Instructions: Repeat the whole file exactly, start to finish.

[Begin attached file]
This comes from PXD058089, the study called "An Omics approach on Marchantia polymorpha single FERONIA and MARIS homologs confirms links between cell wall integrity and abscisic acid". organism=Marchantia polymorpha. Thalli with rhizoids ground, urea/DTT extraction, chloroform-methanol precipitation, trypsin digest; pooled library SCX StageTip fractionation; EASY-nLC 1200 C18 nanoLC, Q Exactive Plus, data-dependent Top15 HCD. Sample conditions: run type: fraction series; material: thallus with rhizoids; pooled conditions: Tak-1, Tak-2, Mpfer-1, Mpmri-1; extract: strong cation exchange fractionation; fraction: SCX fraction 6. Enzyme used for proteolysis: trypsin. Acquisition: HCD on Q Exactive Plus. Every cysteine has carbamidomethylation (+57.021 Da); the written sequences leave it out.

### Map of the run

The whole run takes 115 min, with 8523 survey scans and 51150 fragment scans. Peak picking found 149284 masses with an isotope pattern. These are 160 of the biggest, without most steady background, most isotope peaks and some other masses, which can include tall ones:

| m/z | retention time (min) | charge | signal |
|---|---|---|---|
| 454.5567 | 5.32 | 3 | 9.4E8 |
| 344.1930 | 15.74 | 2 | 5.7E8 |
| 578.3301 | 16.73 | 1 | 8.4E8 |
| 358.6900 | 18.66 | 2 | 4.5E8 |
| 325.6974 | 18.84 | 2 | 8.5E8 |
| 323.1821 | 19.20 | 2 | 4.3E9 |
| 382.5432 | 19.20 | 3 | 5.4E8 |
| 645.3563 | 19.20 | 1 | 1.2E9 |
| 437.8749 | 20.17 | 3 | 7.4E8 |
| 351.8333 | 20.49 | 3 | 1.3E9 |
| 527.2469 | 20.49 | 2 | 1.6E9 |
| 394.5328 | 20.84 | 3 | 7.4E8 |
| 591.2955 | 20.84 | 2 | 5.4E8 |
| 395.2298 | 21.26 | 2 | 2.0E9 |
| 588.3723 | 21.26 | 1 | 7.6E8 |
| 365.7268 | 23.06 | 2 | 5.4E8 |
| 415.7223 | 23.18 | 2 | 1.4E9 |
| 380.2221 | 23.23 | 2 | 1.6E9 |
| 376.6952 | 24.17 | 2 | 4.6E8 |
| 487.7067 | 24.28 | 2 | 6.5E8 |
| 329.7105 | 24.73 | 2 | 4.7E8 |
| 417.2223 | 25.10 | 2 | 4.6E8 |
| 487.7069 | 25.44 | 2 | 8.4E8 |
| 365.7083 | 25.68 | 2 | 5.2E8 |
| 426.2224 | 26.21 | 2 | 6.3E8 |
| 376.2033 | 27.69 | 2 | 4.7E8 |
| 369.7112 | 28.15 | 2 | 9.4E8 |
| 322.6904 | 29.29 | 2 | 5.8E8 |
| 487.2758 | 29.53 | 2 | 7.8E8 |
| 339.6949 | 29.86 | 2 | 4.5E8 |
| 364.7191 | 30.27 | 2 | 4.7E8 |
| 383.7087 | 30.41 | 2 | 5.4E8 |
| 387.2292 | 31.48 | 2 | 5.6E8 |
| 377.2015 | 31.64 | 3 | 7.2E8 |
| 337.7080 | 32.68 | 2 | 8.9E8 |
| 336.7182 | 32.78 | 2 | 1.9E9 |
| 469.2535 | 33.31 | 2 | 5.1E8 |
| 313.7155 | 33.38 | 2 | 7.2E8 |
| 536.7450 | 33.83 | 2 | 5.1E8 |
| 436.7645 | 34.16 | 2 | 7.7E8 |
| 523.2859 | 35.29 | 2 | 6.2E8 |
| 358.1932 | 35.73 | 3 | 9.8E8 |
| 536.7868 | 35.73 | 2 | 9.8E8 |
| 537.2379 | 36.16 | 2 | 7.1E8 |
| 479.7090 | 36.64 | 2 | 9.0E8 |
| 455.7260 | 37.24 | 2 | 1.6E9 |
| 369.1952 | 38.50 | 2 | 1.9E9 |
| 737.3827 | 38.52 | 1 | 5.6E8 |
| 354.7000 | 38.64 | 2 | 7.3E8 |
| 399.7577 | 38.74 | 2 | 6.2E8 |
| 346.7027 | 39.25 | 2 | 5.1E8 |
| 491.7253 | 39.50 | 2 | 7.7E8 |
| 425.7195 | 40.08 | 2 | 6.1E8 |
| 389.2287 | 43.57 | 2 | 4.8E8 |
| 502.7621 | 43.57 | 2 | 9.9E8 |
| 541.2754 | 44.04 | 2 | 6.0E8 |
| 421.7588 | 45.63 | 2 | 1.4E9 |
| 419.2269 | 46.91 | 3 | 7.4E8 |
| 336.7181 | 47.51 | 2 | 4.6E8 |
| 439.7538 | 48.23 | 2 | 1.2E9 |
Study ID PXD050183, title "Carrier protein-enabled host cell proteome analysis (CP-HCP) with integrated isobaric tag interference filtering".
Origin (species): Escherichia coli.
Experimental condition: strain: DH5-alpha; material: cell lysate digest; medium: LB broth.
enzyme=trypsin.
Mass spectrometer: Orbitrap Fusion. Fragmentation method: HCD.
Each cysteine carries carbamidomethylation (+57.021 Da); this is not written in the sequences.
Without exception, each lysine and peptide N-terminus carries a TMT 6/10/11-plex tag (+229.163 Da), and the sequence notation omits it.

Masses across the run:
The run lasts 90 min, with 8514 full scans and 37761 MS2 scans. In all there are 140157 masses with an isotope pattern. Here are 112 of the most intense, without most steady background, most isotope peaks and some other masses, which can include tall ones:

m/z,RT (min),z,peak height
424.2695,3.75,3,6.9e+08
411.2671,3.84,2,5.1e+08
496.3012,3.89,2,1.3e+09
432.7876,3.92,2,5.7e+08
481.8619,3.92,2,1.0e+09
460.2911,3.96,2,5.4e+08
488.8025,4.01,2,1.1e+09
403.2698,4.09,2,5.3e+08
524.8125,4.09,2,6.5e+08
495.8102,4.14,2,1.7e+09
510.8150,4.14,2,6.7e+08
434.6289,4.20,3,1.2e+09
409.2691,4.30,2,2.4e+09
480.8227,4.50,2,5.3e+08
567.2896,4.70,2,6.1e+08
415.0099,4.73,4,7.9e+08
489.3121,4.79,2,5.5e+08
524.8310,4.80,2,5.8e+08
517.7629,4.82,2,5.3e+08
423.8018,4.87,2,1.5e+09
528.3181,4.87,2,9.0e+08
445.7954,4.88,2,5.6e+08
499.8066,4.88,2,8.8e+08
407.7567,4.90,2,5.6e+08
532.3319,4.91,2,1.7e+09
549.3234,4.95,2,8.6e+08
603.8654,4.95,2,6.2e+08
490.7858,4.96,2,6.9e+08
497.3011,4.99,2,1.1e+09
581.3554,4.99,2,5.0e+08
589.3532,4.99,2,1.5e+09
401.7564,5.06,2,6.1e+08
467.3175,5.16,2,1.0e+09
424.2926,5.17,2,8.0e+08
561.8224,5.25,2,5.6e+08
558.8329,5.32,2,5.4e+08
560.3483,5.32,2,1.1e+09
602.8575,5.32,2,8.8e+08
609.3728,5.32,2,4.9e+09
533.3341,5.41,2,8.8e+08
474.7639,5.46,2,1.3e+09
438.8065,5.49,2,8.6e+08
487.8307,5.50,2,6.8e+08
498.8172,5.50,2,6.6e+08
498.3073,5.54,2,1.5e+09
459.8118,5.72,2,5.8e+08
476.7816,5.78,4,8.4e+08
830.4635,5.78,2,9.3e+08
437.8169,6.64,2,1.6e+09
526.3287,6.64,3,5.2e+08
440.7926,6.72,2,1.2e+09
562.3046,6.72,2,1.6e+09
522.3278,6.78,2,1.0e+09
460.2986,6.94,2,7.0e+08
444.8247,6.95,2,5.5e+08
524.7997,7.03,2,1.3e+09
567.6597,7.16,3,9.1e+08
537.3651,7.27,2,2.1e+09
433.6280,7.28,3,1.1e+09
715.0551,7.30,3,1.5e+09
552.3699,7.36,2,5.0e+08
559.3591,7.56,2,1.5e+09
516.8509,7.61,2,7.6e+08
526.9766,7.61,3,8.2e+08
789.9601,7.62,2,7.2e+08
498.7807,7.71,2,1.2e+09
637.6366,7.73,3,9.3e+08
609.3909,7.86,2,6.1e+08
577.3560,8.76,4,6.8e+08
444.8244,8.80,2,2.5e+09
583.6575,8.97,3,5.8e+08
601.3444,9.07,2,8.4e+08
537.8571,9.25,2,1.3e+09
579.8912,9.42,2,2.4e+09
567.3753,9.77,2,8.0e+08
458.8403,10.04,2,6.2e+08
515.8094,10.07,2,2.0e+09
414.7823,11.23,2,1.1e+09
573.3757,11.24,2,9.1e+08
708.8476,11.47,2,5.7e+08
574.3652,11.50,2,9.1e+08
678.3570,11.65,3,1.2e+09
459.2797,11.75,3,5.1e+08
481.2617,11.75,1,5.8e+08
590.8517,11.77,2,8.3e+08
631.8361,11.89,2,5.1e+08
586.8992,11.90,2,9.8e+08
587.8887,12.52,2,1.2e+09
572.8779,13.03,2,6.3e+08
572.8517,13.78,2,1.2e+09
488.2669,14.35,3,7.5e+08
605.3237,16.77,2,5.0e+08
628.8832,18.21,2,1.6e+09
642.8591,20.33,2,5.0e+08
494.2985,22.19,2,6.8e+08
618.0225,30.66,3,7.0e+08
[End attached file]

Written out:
This comes from PXD058089, the study called "An Omics approach on Marchantia polymorpha single FERONIA and MARIS homologs confirms links between cell wall integrity and abscisic acid". organism=Marchantia polymorpha. Thalli with rhizoids ground, urea/DTT extraction, chloroform-methanol precipitation, trypsin digest; pooled library SCX StageTip fractionation; EASY-nLC 1200 C18 nanoLC, Q Exactive Plus, data-dependent Top15 HCD. Sample conditions: run type: fraction series; material: thallus with rhizoids; pooled conditions: Tak-1, Tak-2, Mpfer-1, Mpmri-1; extract: strong cation exchange fractionation; fraction: SCX fraction 6. Enzyme used for proteolysis: trypsin. Acquisition: HCD on Q Exactive Plus. Every cysteine has carbamidomethylation (+57.021 Da); the written sequences leave it out.

### Map of the run

The whole run takes 115 min, with 8523 survey scans and 51150 fragment scans. Peak picking found 149284 masses with an isotope pattern. These are 160 of the biggest, without most steady background, most isotope peaks and some other masses, which can include tall ones:

| m/z | retention time (min) | charge | signal |
|---|---|---|---|
| 454.5567 | 5.32 | 3 | 9.4E8 |
| 344.1930 | 15.74 | 2 | 5.7E8 |
| 578.3301 | 16.73 | 1 | 8.4E8 |
| 358.6900 | 18.66 | 2 | 4.5E8 |
| 325.6974 | 18.84 | 2 | 8.5E8 |
| 323.1821 | 19.20 | 2 | 4.3E9 |
| 382.5432 | 19.20 | 3 | 5.4E8 |
| 645.3563 | 19.20 | 1 | 1.2E9 |
| 437.8749 | 20.17 | 3 | 7.4E8 |
| 351.8333 | 20.49 | 3 | 1.3E9 |
| 527.2469 | 20.49 | 2 | 1.6E9 |
| 394.5328 | 20.84 | 3 | 7.4E8 |
| 591.2955 | 20.84 | 2 | 5.4E8 |
| 395.2298 | 21.26 | 2 | 2.0E9 |
| 588.3723 | 21.26 | 1 | 7.6E8 |
| 365.7268 | 23.06 | 2 | 5.4E8 |
| 415.7223 | 23.18 | 2 | 1.4E9 |
| 380.2221 | 23.23 | 2 | 1.6E9 |
| 376.6952 | 24.17 | 2 | 4.6E8 |
| 487.7067 | 24.28 | 2 | 6.5E8 |
| 329.7105 | 24.73 | 2 | 4.7E8 |
| 417.2223 | 25.10 | 2 | 4.6E8 |
| 487.7069 | 25.44 | 2 | 8.4E8 |
| 365.7083 | 25.68 | 2 | 5.2E8 |
| 426.2224 | 26.21 | 2 | 6.3E8 |
| 376.2033 | 27.69 | 2 | 4.7E8 |
| 369.7112 | 28.15 | 2 | 9.4E8 |
| 322.6904 | 29.29 | 2 | 5.8E8 |
| 487.2758 | 29.53 | 2 | 7.8E8 |
| 339.6949 | 29.86 | 2 | 4.5E8 |
| 364.7191 | 30.27 | 2 | 4.7E8 |
| 383.7087 | 30.41 | 2 | 5.4E8 |
| 387.2292 | 31.48 | 2 | 5.6E8 |
| 377.2015 | 31.64 | 3 | 7.2E8 |
| 337.7080 | 32.68 | 2 | 8.9E8 |
| 336.7182 | 32.78 | 2 | 1.9E9 |
| 469.2535 | 33.31 | 2 | 5.1E8 |
| 313.7155 | 33.38 | 2 | 7.2E8 |
| 536.7450 | 33.83 | 2 | 5.1E8 |
| 436.7645 | 34.16 | 2 | 7.7E8 |
| 523.2859 | 35.29 | 2 | 6.2E8 |
| 358.1932 | 35.73 | 3 | 9.8E8 |
| 536.7868 | 35.73 | 2 | 9.8E8 |
| 537.2379 | 36.16 | 2 | 7.1E8 |
| 479.7090 | 36.64 | 2 | 9.0E8 |
| 455.7260 | 37.24 | 2 | 1.6E9 |
| 369.1952 | 38.50 | 2 | 1.9E9 |
| 737.3827 | 38.52 | 1 | 5.6E8 |
| 354.7000 | 38.64 | 2 | 7.3E8 |
| 399.7577 | 38.74 | 2 | 6.2E8 |
| 346.7027 | 39.25 | 2 | 5.1E8 |
| 491.7253 | 39.50 | 2 | 7.7E8 |
| 425.7195 | 40.08 | 2 | 6.1E8 |
| 389.2287 | 43.57 | 2 | 4.8E8 |
| 502.7621 | 43.57 | 2 | 9.9E8 |
| 541.2754 | 44.04 | 2 | 6.0E8 |
| 421.7588 | 45.63 | 2 | 1.4E9 |
| 419.2269 | 46.91 | 3 | 7.4E8 |
| 336.7181 | 47.51 | 2 | 4.6E8 |
| 439.7538 | 48.23 | 2 | 1.2E9 |
Study ID PXD050183, title "Carrier protein-enabled host cell proteome analysis (CP-HCP) with integrated isobaric tag interference filtering".
Origin (species): Escherichia coli.
Experimental condition: strain: DH5-alpha; material: cell lysate digest; medium: LB broth.
enzyme=trypsin.
Mass spectrometer: Orbitrap Fusion. Fragmentation method: HCD.
Each cysteine carries carbamidomethylation (+57.021 Da); this is not written in the sequences.
Without exception, each lysine and peptide N-terminus carries a TMT 6/10/11-plex tag (+229.163 Da), and the sequence notation omits it.

Masses across the run:
The run lasts 90 min, with 8514 full scans and 37761 MS2 scans. In all there are 140157 masses with an isotope pattern. Here are 112 of the most intense, without most steady background, most isotope peaks and some other masses, which can include tall ones:

m/z,RT (min),z,peak height
424.2695,3.75,3,6.9e+08
411.2671,3.84,2,5.1e+08
496.3012,3.89,2,1.3e+09
432.7876,3.92,2,5.7e+08
481.8619,3.92,2,1.0e+09
460.2911,3.96,2,5.4e+08
488.8025,4.01,2,1.1e+09
403.2698,4.09,2,5.3e+08
524.8125,4.09,2,6.5e+08
495.8102,4.14,2,1.7e+09
510.8150,4.14,2,6.7e+08
434.6289,4.20,3,1.2e+09
409.2691,4.30,2,2.4e+09
480.8227,4.50,2,5.3e+08
567.2896,4.70,2,6.1e+08
415.0099,4.73,4,7.9e+08
489.3121,4.79,2,5.5e+08
524.8310,4.80,2,5.8e+08
517.7629,4.82,2,5.3e+08
423.8018,4.87,2,1.5e+09
528.3181,4.87,2,9.0e+08
445.7954,4.88,2,5.6e+08
499.8066,4.88,2,8.8e+08
407.7567,4.90,2,5.6e+08
532.3319,4.91,2,1.7e+09
549.3234,4.95,2,8.6e+08
603.8654,4.95,2,6.2e+08
490.7858,4.96,2,6.9e+08
497.3011,4.99,2,1.1e+09
581.3554,4.99,2,5.0e+08
589.3532,4.99,2,1.5e+09
401.7564,5.06,2,6.1e+08
467.3175,5.16,2,1.0e+09
424.2926,5.17,2,8.0e+08
561.8224,5.25,2,5.6e+08
558.8329,5.32,2,5.4e+08
560.3483,5.32,2,1.1e+09
602.8575,5.32,2,8.8e+08
609.3728,5.32,2,4.9e+09
533.3341,5.41,2,8.8e+08
474.7639,5.46,2,1.3e+09
438.8065,5.49,2,8.6e+08
487.8307,5.50,2,6.8e+08
498.8172,5.50,2,6.6e+08
498.3073,5.54,2,1.5e+09
459.8118,5.72,2,5.8e+08
476.7816,5.78,4,8.4e+08
830.4635,5.78,2,9.3e+08
437.8169,6.64,2,1.6e+09
526.3287,6.64,3,5.2e+08
440.7926,6.72,2,1.2e+09
562.3046,6.72,2,1.6e+09
522.3278,6.78,2,1.0e+09
460.2986,6.94,2,7.0e+08
444.8247,6.95,2,5.5e+08
524.7997,7.03,2,1.3e+09
567.6597,7.16,3,9.1e+08
537.3651,7.27,2,2.1e+09
433.6280,7.28,3,1.1e+09
715.0551,7.30,3,1.5e+09
552.3699,7.36,2,5.0e+08
559.3591,7.56,2,1.5e+09
516.8509,7.61,2,7.6e+08
526.9766,7.61,3,8.2e+08
789.9601,7.62,2,7.2e+08
498.7807,7.71,2,1.2e+09
637.6366,7.73,3,9.3e+08
609.3909,7.86,2,6.1e+08
577.3560,8.76,4,6.8e+08
444.8244,8.80,2,2.5e+09
583.6575,8.97,3,5.8e+08
601.3444,9.07,2,8.4e+08
537.8571,9.25,2,1.3e+09
579.8912,9.42,2,2.4e+09
567.3753,9.77,2,8.0e+08
458.8403,10.04,2,6.2e+08
515.8094,10.07,2,2.0e+09
414.7823,11.23,2,1.1e+09
573.3757,11.24,2,9.1e+08
708.8476,11.47,2,5.7e+08
574.3652,11.50,2,9.1e+08
678.3570,11.65,3,1.2e+09
459.2797,11.75,3,5.1e+08
481.2617,11.75,1,5.8e+08
590.8517,11.77,2,8.3e+08
631.8361,11.89,2,5.1e+08
586.8992,11.90,2,9.8e+08
587.8887,12.52,2,1.2e+09
572.8779,13.03,2,6.3e+08
572.8517,13.78,2,1.2e+09
488.2669,14.35,3,7.5e+08
605.3237,16.77,2,5.0e+08
628.8832,18.21,2,1.6e+09
642.8591,20.33,2,5.0e+08
494.2985,22.19,2,6.8e+08
618.0225,30.66,3,7.0e+08